The American hunger-industrial complex: Do big businesses have a vested interest in food banks?

Currently touring the UK with his book, Big Hunger, community food campaigner Andy Fisher of Portland, Oregon, claims the relationship between corporations and food aid in the US is not always as healthy or as charitable as it seems.

A few Christmases ago, my eight-year-old son Orion came home one afternoon quite excited: “There’s a food drive in my school. The class that brings in the heaviest food and raises the most money will win a pizza party.” He promptly started scouring our kitchen cabinets for the heaviest food he could find.

A week or so later, as I was heading out to the grocery store, he urgently implored me to pick up some more heavy food, as his class bin remained only half full. Orion really wanted that pizza party.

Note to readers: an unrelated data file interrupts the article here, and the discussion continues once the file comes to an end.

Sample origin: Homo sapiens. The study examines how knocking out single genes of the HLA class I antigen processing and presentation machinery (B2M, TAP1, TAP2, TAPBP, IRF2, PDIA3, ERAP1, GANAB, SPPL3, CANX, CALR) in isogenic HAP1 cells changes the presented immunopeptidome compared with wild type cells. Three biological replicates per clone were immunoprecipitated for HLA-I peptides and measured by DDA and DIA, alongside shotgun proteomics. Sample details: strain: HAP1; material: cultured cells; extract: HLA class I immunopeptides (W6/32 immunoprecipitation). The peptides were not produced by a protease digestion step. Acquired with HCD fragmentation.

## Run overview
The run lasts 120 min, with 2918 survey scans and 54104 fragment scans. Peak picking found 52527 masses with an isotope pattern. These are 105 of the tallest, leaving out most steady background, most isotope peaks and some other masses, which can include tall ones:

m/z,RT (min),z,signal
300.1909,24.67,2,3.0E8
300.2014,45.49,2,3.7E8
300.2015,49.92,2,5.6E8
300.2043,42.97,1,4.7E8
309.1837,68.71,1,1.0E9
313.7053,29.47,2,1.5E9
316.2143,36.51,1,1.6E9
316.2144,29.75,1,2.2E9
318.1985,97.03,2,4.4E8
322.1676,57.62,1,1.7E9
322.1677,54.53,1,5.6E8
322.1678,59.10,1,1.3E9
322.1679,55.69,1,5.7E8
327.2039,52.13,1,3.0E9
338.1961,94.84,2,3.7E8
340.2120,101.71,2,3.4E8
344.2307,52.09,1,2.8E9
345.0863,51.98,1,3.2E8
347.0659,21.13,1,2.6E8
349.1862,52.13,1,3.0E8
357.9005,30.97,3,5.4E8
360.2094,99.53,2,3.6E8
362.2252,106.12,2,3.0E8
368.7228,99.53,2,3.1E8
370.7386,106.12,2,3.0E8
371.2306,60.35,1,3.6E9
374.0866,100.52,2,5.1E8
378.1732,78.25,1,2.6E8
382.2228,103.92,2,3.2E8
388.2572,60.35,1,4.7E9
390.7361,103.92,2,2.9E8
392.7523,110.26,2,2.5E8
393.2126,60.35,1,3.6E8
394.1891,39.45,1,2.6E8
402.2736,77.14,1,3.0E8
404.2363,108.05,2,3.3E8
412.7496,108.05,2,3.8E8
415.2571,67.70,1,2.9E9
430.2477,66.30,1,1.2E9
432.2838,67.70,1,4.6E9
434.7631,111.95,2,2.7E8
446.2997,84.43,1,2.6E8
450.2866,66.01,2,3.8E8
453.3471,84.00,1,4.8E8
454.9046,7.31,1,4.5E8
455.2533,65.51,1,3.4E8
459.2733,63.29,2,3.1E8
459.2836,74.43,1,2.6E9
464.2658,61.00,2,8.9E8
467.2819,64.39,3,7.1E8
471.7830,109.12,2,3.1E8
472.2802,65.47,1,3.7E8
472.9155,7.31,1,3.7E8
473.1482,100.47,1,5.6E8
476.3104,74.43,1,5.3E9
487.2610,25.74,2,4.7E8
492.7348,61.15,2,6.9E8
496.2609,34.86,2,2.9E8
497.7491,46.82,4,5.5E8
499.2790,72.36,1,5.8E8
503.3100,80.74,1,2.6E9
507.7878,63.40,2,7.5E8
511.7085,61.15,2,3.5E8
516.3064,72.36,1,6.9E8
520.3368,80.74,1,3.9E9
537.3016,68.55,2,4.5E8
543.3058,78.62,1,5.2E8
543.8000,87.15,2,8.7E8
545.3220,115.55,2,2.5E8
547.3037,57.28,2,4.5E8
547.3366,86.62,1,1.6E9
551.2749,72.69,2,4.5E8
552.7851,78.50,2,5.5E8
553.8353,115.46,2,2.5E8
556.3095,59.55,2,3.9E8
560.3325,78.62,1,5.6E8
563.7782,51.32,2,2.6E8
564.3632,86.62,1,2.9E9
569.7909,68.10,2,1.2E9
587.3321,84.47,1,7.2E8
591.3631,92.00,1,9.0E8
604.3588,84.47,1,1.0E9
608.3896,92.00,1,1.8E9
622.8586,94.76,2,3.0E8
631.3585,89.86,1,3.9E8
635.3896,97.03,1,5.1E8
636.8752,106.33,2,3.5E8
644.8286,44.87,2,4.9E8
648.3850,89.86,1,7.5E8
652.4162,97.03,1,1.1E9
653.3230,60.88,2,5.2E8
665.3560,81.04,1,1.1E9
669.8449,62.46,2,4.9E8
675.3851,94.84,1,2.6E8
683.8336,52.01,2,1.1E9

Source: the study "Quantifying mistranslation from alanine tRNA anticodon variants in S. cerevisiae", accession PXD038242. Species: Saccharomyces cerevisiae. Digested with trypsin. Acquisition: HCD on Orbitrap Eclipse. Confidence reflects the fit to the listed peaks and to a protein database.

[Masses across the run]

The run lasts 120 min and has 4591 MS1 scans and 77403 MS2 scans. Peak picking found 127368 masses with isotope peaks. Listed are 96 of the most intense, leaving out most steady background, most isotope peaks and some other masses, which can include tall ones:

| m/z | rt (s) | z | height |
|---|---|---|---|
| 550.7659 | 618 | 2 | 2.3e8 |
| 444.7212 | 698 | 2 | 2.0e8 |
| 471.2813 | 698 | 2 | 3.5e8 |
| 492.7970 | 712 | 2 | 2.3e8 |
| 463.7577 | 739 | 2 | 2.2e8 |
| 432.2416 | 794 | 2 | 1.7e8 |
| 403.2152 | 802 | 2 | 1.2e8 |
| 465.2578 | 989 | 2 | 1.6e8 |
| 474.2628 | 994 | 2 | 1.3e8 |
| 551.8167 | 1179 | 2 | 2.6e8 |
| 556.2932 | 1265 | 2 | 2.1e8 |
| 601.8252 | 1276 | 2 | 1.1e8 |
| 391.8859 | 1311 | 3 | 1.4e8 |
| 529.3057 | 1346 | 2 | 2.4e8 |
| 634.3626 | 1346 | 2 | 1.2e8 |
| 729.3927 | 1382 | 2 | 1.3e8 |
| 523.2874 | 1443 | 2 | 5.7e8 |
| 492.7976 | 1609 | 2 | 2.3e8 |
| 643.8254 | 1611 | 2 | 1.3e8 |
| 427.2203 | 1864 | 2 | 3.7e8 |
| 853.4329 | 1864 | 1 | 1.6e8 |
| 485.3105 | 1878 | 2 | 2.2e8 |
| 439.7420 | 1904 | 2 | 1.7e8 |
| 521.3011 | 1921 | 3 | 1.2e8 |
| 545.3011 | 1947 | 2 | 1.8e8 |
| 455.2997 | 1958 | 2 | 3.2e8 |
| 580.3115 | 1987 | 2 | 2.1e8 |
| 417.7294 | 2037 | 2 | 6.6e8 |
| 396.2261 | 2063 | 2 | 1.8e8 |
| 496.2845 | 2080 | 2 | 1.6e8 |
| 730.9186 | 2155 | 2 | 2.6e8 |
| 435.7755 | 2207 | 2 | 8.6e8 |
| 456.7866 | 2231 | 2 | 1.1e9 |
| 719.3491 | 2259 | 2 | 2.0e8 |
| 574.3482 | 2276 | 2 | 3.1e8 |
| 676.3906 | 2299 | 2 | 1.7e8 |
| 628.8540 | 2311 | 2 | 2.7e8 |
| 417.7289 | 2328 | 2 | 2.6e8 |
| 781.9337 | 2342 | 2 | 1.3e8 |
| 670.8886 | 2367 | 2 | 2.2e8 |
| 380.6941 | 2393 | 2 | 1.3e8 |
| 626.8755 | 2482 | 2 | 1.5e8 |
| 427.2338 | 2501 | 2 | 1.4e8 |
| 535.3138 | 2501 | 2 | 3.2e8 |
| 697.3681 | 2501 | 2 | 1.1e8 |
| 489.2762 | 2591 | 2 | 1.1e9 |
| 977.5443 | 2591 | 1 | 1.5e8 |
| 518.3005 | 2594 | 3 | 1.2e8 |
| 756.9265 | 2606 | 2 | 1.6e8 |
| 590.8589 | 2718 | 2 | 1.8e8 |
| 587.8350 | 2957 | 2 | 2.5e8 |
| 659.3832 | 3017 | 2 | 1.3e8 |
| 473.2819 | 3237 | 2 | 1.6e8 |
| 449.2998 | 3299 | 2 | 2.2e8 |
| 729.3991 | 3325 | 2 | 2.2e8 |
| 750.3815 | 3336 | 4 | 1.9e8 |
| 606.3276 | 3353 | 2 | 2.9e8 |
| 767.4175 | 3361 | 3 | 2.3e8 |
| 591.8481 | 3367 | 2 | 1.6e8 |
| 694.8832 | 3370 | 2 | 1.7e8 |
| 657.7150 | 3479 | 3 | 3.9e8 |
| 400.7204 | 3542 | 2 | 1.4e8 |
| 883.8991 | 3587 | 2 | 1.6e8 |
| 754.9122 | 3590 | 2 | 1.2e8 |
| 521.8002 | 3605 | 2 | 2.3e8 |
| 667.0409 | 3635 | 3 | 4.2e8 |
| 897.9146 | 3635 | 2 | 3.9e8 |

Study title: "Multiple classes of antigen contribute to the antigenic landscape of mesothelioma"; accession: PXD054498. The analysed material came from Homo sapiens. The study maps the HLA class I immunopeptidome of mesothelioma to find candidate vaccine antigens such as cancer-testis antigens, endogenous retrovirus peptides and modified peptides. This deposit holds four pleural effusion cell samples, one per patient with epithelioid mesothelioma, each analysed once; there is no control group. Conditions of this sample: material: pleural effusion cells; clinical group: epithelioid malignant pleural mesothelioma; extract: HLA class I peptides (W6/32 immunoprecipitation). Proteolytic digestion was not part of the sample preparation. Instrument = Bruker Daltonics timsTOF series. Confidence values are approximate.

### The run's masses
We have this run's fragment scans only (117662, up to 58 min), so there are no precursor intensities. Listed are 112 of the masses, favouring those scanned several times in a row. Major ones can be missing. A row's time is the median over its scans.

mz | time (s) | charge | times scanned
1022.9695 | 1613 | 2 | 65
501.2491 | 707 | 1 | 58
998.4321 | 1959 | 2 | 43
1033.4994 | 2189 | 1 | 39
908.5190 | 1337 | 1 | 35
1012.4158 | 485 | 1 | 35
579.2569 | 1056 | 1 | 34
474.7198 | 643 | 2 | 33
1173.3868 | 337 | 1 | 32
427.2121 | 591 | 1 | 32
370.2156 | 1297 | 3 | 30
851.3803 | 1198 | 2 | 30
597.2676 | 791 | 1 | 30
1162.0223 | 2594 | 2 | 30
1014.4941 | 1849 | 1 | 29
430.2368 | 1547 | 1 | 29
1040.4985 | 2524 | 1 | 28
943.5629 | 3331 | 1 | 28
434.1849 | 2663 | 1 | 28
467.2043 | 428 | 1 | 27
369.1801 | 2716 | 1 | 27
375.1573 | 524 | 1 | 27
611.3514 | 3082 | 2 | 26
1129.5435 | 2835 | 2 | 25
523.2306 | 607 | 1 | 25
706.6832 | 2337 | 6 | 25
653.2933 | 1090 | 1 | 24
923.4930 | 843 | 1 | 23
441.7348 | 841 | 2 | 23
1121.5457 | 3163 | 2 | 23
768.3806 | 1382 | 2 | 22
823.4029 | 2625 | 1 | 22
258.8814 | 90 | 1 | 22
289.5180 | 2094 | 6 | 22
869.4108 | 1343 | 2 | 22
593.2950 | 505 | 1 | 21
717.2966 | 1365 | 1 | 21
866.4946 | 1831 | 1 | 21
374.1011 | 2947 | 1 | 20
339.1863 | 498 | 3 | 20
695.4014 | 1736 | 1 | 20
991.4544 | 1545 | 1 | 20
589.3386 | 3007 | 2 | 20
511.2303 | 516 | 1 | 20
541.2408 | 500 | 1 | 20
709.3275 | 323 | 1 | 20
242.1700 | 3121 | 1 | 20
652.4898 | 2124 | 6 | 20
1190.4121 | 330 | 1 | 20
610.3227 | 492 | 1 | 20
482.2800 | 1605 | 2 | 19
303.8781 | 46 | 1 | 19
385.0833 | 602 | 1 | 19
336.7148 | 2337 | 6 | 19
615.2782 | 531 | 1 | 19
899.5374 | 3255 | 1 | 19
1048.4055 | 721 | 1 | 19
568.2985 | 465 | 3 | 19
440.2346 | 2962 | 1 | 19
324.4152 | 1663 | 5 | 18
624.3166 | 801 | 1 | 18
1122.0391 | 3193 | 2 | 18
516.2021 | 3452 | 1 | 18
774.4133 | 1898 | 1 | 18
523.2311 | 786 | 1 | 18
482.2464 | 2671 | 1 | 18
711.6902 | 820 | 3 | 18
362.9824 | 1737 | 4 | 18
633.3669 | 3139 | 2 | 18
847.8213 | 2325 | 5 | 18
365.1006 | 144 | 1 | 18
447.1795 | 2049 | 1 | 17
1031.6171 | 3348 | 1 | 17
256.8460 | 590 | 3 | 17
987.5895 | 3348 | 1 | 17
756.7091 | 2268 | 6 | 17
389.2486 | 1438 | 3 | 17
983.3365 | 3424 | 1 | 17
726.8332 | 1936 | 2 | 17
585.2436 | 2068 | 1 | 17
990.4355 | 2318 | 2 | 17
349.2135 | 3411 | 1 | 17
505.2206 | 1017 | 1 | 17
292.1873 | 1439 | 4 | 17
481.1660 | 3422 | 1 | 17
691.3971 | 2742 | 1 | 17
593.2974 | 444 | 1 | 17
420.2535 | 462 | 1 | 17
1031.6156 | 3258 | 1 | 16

As I was at the grocery store, considering the dollar-per-pound ratio, I realised that his food drive reminded me of the fundamental weakness of the charitable food system. Food banks typically measure their effectiveness by the weight of the food they distribute and the number of people they serve. The heavier the food, the better. The more people they serve, the more they appear to be successful.

Yet, pounds distributed and people served do not measure impact, but only activity. Food is the solution to hunger only in the most illusory of ways.  Just giving away food does not resolve the underlying problems that lead people to be food insecure in the first place. If all food banks do is treat today’s hunger, but not its underlying causes, charity perpetuates itself. A free box of food every month keeps people at hunger’s edge, doing little to help them avoid coming back the next month.

Despite their ineffectiveness in truly solving the hunger problem, food charity has been growing by leaps and bounds since the early 1980s, when food banks took hold as a community-based answer to food stamp cutbacks in the midst of a deep recession. At last count, in the US, some 200 food banks, 60,000 food pantries and soup kitchens served 4 billion meals to 46 million people in 2016.